420 Exterior Stucco Siding Material Design Photos And Ideas - Page 3

Via Media Residence by Matt Fajkus Architecture | Photo by Leonid Furmansky
The city and its various parts can be seen as a music score, the edifices acting as notes played by different instruments simultaneously. Gentle Genius is born in a disrupted part of the city, aiming to generate awareness of the critical current condition.
"When we started out, Casey wasn’t married and wasn’t dating anyone," says architect Arthur Furman. "So the original project brief was less about bedrooms and bathrooms, and more about the character of the home. Specifically, the shape. Casey had an image in his mind of a house he had photographed early in his career in a wooded area of Maine. The house was a basic shape—as one would draw as a child—just a box with a gabled roof." The home's simple gabled shape is emphasized by the use of burnished stucco on all sides.
"The facade is the direct expression of the innate order, as pursued by the atelier in all its designs," says Aliabadi. "In the inside, one encounters the windows, the 'eyes' to the outside, in various moments of the routine."
"The main intention was to keep the palette natural and neutral, so the wood cladding is only sealed for weather protection, and the metal claddings and the stucco rendering are both gray —I didn’t want to make a visual splash," explains architect Reza Aliabadi, who added pops of bright orange—inspired by the color of Shujan’s car—to the front door and carport post.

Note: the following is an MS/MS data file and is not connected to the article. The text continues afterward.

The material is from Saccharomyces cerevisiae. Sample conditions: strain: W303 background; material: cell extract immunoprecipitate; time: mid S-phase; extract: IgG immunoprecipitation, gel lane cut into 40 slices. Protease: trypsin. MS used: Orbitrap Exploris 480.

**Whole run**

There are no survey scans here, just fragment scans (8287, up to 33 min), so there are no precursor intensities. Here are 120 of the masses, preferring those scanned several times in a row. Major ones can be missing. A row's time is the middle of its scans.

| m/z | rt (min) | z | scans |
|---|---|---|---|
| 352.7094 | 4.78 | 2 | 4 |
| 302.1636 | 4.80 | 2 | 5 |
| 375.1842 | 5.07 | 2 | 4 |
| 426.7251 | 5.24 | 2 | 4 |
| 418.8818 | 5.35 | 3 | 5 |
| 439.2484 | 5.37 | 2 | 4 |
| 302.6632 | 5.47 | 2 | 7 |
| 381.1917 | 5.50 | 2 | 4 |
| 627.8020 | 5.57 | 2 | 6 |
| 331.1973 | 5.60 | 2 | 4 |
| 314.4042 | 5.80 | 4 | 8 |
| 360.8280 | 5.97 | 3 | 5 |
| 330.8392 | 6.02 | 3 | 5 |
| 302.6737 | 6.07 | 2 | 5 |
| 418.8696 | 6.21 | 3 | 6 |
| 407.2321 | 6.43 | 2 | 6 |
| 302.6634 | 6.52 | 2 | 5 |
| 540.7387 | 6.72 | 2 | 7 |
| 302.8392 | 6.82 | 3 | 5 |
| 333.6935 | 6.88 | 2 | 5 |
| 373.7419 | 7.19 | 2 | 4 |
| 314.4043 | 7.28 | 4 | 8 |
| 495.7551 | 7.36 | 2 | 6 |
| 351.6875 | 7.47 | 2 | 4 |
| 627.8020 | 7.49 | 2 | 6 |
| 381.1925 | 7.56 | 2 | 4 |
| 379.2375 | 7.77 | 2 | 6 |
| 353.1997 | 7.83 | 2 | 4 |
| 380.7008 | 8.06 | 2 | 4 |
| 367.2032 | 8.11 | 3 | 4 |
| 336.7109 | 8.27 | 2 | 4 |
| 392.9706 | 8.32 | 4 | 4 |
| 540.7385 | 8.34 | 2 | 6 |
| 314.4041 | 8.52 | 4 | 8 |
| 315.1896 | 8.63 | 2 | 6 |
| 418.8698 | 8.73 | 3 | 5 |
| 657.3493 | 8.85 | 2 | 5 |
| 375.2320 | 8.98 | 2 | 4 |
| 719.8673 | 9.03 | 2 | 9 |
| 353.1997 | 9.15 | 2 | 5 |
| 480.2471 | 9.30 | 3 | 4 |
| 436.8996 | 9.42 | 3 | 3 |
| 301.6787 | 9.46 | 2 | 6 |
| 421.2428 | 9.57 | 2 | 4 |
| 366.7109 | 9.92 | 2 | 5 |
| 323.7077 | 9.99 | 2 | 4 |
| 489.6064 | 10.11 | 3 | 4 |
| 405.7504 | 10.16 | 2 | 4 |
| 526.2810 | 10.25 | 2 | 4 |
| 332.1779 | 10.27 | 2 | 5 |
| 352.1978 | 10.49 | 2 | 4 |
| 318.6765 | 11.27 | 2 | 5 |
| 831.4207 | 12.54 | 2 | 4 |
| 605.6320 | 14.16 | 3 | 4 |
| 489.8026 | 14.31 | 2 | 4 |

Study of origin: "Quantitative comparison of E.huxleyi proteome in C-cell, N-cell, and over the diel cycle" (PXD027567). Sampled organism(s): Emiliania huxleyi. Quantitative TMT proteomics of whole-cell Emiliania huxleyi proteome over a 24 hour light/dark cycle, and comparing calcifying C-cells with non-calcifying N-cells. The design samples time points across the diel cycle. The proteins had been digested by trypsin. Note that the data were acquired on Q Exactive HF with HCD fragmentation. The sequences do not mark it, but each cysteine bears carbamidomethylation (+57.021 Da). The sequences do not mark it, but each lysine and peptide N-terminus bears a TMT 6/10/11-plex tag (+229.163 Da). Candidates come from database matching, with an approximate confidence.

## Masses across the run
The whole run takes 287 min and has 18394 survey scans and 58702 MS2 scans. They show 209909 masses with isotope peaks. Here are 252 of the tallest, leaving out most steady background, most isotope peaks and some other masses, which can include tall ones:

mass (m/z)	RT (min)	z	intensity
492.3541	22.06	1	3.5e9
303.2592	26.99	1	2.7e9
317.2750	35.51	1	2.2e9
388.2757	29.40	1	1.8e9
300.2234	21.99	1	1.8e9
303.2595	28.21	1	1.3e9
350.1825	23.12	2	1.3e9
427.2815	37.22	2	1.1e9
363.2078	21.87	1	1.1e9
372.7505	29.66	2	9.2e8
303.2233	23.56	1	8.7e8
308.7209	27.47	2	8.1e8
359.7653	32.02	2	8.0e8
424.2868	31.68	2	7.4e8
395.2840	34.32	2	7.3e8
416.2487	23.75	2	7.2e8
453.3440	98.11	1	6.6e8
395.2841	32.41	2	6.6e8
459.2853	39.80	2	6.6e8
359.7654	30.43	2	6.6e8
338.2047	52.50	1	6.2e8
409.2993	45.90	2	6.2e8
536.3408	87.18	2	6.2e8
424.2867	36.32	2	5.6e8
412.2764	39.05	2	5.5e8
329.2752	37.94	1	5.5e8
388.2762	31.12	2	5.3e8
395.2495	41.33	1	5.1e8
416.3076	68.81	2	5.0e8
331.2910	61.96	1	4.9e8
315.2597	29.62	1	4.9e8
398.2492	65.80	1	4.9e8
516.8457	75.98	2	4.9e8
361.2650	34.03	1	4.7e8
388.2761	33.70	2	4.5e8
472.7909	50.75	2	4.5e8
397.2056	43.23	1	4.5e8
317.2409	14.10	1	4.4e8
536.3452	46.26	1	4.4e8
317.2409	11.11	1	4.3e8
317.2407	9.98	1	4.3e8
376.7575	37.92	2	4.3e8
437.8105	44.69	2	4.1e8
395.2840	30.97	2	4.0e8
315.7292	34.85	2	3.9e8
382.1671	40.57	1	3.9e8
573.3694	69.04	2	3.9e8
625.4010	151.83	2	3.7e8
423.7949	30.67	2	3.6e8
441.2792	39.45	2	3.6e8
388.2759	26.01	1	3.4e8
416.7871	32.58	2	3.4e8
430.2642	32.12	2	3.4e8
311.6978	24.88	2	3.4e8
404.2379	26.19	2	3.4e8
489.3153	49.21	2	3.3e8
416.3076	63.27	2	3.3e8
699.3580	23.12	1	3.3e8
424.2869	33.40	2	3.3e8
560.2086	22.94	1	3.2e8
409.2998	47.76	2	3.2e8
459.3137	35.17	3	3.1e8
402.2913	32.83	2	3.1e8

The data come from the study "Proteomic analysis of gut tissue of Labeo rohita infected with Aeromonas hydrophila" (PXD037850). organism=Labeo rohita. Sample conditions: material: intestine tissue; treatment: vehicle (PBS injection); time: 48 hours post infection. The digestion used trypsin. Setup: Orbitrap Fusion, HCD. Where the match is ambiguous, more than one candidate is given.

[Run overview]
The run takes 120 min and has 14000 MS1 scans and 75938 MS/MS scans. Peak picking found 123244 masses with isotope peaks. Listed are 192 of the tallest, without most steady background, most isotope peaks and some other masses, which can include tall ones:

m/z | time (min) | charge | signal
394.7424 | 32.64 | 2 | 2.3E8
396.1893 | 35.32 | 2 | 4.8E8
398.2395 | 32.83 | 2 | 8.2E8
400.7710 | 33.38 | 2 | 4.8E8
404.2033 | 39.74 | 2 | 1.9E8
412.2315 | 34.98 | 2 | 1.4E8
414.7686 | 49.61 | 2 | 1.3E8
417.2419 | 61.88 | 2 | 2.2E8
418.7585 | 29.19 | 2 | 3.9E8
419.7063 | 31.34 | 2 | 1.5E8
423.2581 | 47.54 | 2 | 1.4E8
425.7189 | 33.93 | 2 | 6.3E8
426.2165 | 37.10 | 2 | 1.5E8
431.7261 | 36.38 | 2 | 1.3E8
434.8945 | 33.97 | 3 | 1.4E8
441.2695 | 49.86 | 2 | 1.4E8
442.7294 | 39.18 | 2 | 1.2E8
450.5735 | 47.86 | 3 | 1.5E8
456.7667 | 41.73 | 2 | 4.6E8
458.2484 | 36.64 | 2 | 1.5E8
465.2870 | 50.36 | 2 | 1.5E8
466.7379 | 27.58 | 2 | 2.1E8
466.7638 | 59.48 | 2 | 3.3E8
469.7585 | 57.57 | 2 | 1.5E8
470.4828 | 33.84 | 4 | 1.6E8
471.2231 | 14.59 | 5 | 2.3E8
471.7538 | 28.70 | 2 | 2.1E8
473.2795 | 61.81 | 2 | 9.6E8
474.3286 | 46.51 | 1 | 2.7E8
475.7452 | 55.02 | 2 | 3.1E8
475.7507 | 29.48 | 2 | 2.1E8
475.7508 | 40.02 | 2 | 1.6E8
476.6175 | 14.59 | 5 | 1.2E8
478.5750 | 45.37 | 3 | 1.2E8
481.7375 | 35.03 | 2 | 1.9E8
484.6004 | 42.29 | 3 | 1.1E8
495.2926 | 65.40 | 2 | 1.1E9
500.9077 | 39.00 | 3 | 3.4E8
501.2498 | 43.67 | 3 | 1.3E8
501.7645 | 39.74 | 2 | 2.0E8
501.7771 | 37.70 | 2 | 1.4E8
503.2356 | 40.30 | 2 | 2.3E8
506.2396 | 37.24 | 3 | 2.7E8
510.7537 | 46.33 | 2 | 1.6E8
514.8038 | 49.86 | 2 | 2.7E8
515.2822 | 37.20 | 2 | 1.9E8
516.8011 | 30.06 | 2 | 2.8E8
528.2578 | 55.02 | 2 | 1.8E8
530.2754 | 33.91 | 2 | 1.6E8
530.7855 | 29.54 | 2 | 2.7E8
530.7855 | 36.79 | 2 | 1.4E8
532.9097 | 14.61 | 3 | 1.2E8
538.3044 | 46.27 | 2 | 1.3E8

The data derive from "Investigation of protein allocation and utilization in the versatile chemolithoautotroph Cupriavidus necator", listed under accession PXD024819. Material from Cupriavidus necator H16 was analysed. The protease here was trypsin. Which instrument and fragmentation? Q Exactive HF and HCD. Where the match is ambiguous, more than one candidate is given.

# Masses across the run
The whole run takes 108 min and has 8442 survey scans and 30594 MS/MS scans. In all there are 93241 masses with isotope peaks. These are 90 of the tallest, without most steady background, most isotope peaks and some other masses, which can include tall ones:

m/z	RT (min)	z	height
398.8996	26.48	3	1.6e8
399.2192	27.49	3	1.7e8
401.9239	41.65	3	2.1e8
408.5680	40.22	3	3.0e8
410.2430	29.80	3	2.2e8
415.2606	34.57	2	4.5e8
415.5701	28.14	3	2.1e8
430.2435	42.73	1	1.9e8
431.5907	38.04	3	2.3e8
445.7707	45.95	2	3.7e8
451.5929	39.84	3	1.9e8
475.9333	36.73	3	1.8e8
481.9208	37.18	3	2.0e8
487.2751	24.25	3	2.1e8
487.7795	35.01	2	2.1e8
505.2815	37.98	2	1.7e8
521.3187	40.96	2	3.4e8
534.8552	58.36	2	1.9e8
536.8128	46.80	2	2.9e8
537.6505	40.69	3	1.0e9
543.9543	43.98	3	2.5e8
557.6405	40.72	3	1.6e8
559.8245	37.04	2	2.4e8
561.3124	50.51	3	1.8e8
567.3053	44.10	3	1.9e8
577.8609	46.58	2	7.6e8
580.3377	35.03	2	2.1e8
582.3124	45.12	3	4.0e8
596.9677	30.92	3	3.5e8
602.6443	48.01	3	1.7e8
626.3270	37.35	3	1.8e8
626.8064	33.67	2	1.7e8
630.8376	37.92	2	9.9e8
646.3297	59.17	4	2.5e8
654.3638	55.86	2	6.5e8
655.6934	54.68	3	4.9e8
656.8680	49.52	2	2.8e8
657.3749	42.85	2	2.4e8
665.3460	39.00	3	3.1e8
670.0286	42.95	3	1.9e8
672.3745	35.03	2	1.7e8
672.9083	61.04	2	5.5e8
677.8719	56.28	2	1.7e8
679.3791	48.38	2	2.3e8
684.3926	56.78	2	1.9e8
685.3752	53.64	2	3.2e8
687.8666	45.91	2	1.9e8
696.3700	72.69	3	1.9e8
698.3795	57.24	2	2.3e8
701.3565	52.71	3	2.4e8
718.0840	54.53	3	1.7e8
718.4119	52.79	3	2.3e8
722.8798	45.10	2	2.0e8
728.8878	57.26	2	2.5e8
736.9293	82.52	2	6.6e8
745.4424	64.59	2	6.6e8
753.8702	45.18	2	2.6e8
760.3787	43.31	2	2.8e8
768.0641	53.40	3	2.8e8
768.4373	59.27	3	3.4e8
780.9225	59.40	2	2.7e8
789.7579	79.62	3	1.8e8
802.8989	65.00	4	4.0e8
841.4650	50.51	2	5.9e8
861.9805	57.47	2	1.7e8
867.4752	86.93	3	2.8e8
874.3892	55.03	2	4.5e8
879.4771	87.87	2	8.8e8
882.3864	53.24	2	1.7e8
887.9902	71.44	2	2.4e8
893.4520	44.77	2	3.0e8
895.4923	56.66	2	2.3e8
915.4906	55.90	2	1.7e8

In addition to the home’s interior goals, the exterior was transformed with a modern facade.
From the street, the house appears as a simple, white structure with timber elements. It’s not until you enter that the lightness and porosity of the home becomes apparent.
Simple in form, but built of multiple layers, this contemporary home plays with light, function, and form.
The contemporary home is a beautiful take on desert modernism.
Stepped outdoor terraces, with landscaping by Colin Okashimo Associates, wrap the house’s curves, and also act as a buffer for floodwaters.
The slag stone roof is sloped to allow snow and rain to run off.
The 1000-square-foot ADU is two levels with a footprint that allows the owners to retain plenty of outdoor space for their dogs to play. The façade “is a rain screen system, so the heat gain on the Brazilian hardwood is minimized by being physically separated by an air gap between it and the membrane behind it,” said Knight. “So, the wood heats up when sun hits it and this is not directly translated into the wall on the interior; it is instead buffered by this air gap.” The large doors and second-story skylights then work together to pull a nice breeze through the house.
A detail of the façade shows the combination of materials and textural contrasts. Metal accents mix with Cumaru slats, measuring 1x4, at the upper level, and grey stucco at the lower level.
The 1,000-square-foot ADU is two levels with a footprint that allows the owners to retain plenty of outdoor space for their dogs to play. The facade “is a rain screen system, so the heat gain on the Brazilian hardwood is minimized by being physically separated by an air gap between it and the membrane behind it,” says Knight. “So, the wood heats up when sun hits it, and this is not directly translated into the wall on the interior; it is instead buffered by this air gap.” The large doors and second-story skylights then work together to pull a nice breeze through the house.